Poetry

Lectionary Poetry – Fifteenth Sunday After Pentecost (Year C)

With the dawn of a new church year, we have launched a new feature on our website, a weekly post of poetry that resonates with the lectionary readings for that week.

 
 

*** Revised Common Lectionary ***

Lectionary Reading:
Jeremiah 8:18-9:1

 
 

CLASSIC POEM:

I know you not
Christina Rossetti

O Christ, the Vine with living Fruit,
The twelvefold-fruited Tree of Life,
The Balm in Gilead after strife,
The valley Lily and the Rose;
Stronger than Lebanon, Thou Root;
Sweeter than clustered grapes, Thou Vine;
O Best, Thou Vineyard of red wine,
Keeping thy best wine till the close.

Pearl of great price Thyself alone,
And ruddier than the ruby Thou;
Most precious lightning Jasper stone,
Head of the corner spurned before:
Fair Gate of pearl, Thyself the Door;
Clear golden Street, Thyself the Way;
By Thee we journey toward Thee now,
Through Thee shall enter Heaven one day.

I thirst for Thee, full fount and flood;
My heart calls Thine, as deep to deep:
Dost Thou forget Thy sweat and pain,
They provocation on the Cross?
Heart-pierced for me, vouchsafe to keep
The purchase of Thy lavished Blood:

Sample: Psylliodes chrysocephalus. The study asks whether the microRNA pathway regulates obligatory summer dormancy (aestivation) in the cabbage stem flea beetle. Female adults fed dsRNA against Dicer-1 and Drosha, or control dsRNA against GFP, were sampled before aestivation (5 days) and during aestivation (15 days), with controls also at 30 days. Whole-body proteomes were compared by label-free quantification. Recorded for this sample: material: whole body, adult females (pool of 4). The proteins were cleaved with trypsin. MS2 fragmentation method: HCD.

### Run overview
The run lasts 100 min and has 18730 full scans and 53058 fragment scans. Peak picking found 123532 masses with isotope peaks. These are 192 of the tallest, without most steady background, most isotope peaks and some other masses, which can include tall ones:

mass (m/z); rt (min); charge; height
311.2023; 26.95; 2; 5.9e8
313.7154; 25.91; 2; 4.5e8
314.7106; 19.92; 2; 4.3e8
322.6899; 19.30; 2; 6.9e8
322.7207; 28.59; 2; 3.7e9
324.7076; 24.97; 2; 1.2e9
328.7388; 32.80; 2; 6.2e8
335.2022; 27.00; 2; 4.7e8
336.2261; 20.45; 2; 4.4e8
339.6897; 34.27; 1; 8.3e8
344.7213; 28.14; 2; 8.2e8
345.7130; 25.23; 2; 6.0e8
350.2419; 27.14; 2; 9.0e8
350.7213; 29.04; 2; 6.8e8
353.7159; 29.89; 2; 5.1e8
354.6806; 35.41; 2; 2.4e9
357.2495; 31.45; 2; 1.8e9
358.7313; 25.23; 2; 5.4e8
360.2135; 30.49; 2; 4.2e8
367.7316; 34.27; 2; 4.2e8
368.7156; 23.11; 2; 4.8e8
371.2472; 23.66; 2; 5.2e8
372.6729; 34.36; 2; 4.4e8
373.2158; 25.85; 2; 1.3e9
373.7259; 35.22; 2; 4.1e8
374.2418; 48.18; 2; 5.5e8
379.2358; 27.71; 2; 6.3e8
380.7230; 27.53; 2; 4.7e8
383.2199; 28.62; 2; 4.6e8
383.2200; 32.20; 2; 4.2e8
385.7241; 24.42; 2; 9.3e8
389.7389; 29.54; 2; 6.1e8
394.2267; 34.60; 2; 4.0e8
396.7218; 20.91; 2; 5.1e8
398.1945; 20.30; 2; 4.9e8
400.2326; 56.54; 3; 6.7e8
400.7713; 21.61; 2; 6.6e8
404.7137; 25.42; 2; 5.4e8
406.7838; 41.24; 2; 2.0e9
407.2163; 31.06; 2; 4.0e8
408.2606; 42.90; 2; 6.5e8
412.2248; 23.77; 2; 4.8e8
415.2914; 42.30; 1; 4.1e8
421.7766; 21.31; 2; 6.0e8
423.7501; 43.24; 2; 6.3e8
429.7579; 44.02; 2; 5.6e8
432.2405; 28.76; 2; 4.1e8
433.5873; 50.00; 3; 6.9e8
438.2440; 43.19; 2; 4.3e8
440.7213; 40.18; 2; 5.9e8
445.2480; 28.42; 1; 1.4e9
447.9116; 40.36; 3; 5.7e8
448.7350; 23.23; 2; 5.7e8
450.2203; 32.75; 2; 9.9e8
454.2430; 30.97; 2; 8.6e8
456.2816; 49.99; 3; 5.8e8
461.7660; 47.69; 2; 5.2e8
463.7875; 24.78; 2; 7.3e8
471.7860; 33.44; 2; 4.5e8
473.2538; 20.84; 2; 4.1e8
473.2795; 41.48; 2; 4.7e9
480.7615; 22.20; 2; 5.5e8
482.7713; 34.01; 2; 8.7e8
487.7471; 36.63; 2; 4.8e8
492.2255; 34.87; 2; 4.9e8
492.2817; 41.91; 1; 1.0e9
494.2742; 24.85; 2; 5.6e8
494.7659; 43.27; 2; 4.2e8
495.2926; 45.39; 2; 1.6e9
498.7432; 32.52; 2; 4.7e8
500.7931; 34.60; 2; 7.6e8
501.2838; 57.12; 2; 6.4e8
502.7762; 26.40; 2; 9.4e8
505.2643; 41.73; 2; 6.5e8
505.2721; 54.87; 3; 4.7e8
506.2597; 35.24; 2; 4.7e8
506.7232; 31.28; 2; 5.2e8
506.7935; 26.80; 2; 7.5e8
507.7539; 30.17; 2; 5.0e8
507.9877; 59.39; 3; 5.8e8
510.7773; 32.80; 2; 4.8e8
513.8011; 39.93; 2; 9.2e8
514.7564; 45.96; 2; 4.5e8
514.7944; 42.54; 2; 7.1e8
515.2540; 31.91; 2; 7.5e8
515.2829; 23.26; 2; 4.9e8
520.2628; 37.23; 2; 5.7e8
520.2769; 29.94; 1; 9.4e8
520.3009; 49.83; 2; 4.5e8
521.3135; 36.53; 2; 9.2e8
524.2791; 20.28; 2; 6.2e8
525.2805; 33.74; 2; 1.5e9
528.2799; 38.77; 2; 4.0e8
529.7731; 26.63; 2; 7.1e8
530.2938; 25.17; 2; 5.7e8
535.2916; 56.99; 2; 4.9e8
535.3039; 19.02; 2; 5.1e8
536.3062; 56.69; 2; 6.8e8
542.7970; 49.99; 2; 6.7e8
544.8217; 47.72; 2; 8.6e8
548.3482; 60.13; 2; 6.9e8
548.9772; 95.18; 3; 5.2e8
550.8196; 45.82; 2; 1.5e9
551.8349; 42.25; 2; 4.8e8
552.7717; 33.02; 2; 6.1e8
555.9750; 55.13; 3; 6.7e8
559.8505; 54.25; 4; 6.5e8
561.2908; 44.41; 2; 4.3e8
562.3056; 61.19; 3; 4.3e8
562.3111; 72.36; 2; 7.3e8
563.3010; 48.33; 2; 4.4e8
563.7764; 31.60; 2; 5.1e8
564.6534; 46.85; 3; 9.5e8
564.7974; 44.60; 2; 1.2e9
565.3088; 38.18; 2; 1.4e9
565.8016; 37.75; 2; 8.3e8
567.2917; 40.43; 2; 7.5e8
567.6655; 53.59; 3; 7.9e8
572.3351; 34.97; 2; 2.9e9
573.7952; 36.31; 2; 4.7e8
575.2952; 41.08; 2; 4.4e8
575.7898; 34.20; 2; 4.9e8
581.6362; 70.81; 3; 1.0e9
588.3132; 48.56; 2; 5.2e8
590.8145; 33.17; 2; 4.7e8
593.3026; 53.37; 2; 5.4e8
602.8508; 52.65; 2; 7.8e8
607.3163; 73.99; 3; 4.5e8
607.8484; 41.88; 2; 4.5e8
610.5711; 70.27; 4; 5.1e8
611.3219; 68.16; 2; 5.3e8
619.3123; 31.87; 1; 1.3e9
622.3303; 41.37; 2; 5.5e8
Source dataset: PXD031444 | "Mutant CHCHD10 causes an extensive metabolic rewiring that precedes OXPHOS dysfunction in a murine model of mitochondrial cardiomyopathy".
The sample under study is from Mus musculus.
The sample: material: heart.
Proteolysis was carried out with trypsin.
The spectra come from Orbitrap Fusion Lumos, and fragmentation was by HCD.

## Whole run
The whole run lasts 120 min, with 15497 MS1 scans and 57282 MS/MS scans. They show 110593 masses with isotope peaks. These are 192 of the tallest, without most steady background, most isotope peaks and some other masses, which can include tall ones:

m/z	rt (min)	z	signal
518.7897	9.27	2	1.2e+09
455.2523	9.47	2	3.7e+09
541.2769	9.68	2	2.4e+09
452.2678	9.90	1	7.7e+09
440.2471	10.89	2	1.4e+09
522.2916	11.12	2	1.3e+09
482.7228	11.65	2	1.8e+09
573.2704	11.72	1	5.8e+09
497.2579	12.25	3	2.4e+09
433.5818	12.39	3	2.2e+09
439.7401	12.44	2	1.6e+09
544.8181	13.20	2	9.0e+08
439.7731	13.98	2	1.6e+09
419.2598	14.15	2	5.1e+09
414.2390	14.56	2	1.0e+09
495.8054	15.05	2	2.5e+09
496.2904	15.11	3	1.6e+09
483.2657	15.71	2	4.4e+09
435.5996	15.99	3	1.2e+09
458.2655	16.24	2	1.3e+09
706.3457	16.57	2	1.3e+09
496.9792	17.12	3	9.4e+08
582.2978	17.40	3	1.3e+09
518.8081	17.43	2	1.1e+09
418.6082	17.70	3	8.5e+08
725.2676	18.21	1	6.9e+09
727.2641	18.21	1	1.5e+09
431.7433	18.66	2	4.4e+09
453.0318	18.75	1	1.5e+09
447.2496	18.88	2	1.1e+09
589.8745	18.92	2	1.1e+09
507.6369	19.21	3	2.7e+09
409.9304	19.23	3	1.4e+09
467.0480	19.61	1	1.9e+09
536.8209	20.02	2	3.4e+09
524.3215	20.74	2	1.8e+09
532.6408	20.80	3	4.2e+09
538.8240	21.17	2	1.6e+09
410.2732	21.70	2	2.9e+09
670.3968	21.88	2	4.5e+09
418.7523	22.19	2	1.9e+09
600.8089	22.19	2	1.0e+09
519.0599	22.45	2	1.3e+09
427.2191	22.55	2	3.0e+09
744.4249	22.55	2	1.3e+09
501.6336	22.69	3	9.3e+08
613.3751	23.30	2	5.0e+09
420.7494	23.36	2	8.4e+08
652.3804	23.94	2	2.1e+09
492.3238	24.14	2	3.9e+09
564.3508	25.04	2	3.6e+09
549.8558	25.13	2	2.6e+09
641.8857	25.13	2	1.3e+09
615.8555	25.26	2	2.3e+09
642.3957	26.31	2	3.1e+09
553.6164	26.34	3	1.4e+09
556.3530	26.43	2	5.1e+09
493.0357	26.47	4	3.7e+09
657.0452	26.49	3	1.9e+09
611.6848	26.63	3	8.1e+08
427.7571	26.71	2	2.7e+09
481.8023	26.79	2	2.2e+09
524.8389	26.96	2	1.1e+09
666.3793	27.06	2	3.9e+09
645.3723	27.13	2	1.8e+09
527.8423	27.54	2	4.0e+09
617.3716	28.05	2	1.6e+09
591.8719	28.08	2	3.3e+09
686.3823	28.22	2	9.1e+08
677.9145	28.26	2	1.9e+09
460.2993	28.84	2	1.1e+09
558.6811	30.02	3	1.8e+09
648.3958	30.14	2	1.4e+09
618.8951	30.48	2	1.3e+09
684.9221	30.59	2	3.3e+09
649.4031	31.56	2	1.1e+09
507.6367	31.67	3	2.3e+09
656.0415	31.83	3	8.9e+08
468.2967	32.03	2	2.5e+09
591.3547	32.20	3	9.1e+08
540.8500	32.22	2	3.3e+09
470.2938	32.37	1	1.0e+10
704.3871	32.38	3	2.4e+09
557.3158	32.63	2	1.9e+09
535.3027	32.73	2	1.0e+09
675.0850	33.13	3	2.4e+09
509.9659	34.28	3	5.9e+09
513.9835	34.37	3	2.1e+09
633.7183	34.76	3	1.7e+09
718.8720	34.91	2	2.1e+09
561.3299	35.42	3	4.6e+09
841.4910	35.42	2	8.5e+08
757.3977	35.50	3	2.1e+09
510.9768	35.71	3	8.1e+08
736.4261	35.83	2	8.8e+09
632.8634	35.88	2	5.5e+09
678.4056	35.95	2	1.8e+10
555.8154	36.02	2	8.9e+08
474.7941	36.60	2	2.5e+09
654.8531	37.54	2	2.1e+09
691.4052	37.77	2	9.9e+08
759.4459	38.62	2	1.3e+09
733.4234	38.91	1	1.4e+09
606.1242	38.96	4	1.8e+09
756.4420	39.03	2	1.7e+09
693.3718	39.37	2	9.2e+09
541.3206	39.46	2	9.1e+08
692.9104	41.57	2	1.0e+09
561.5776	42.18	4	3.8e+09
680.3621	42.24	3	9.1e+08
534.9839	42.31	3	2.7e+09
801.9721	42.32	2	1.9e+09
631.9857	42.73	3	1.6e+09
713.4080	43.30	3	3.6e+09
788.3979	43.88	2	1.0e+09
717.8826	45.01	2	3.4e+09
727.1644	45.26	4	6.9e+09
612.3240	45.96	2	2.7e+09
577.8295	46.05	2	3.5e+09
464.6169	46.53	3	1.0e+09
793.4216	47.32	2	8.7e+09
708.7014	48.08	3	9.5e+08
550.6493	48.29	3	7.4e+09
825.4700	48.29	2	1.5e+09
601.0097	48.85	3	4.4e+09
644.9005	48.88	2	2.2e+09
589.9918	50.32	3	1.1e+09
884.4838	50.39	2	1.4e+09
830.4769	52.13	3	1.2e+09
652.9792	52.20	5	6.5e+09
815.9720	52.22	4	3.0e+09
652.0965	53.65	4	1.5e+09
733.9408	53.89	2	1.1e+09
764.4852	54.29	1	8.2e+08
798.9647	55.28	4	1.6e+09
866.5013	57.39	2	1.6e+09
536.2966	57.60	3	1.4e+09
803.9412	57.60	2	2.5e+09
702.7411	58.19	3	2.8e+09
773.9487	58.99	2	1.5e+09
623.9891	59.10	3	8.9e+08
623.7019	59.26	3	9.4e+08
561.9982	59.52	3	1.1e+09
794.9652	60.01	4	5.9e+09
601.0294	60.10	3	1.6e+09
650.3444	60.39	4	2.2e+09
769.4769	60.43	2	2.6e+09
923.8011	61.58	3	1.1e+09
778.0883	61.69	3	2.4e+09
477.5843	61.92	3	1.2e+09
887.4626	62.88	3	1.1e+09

The gain is Thine, Lord, if I gain;
Or if I lose, Thine own the loss.

At midnight (saith the Parable)
A cry was made, the Bridegroom came;
Those who were ready entered in:
The rest, shut out in death and shame,
Strove all too late that Feast to win,
Their die was cast, and fixed their lot;
A gulf divided Heaven from Hell;
The Bridegroom said—I know you not.

But Who is this that shuts the door,
And saith—I know you not—to them?
I see the wounded hands and side,
The brow thorn-tortured long ago:
Yea; This Who grieved and bled and died,
This same is He Who must condemn;
He called, but they refused to know;
So now He hears their cry no more.

*** This poem is in the public domain,
and may be read in a live-streamed worship service.
 
 

CONTEMPORARY POEM:

Destinations
Anthony Hecht

SNIPPET:

The children having grown up and moved away,
One day she announced in brisk and scathing terms
That since for lo, as she said, these many years
She had thanklessly worked her fingers to the bone,

[ READ THE FULL POEM ]

 
 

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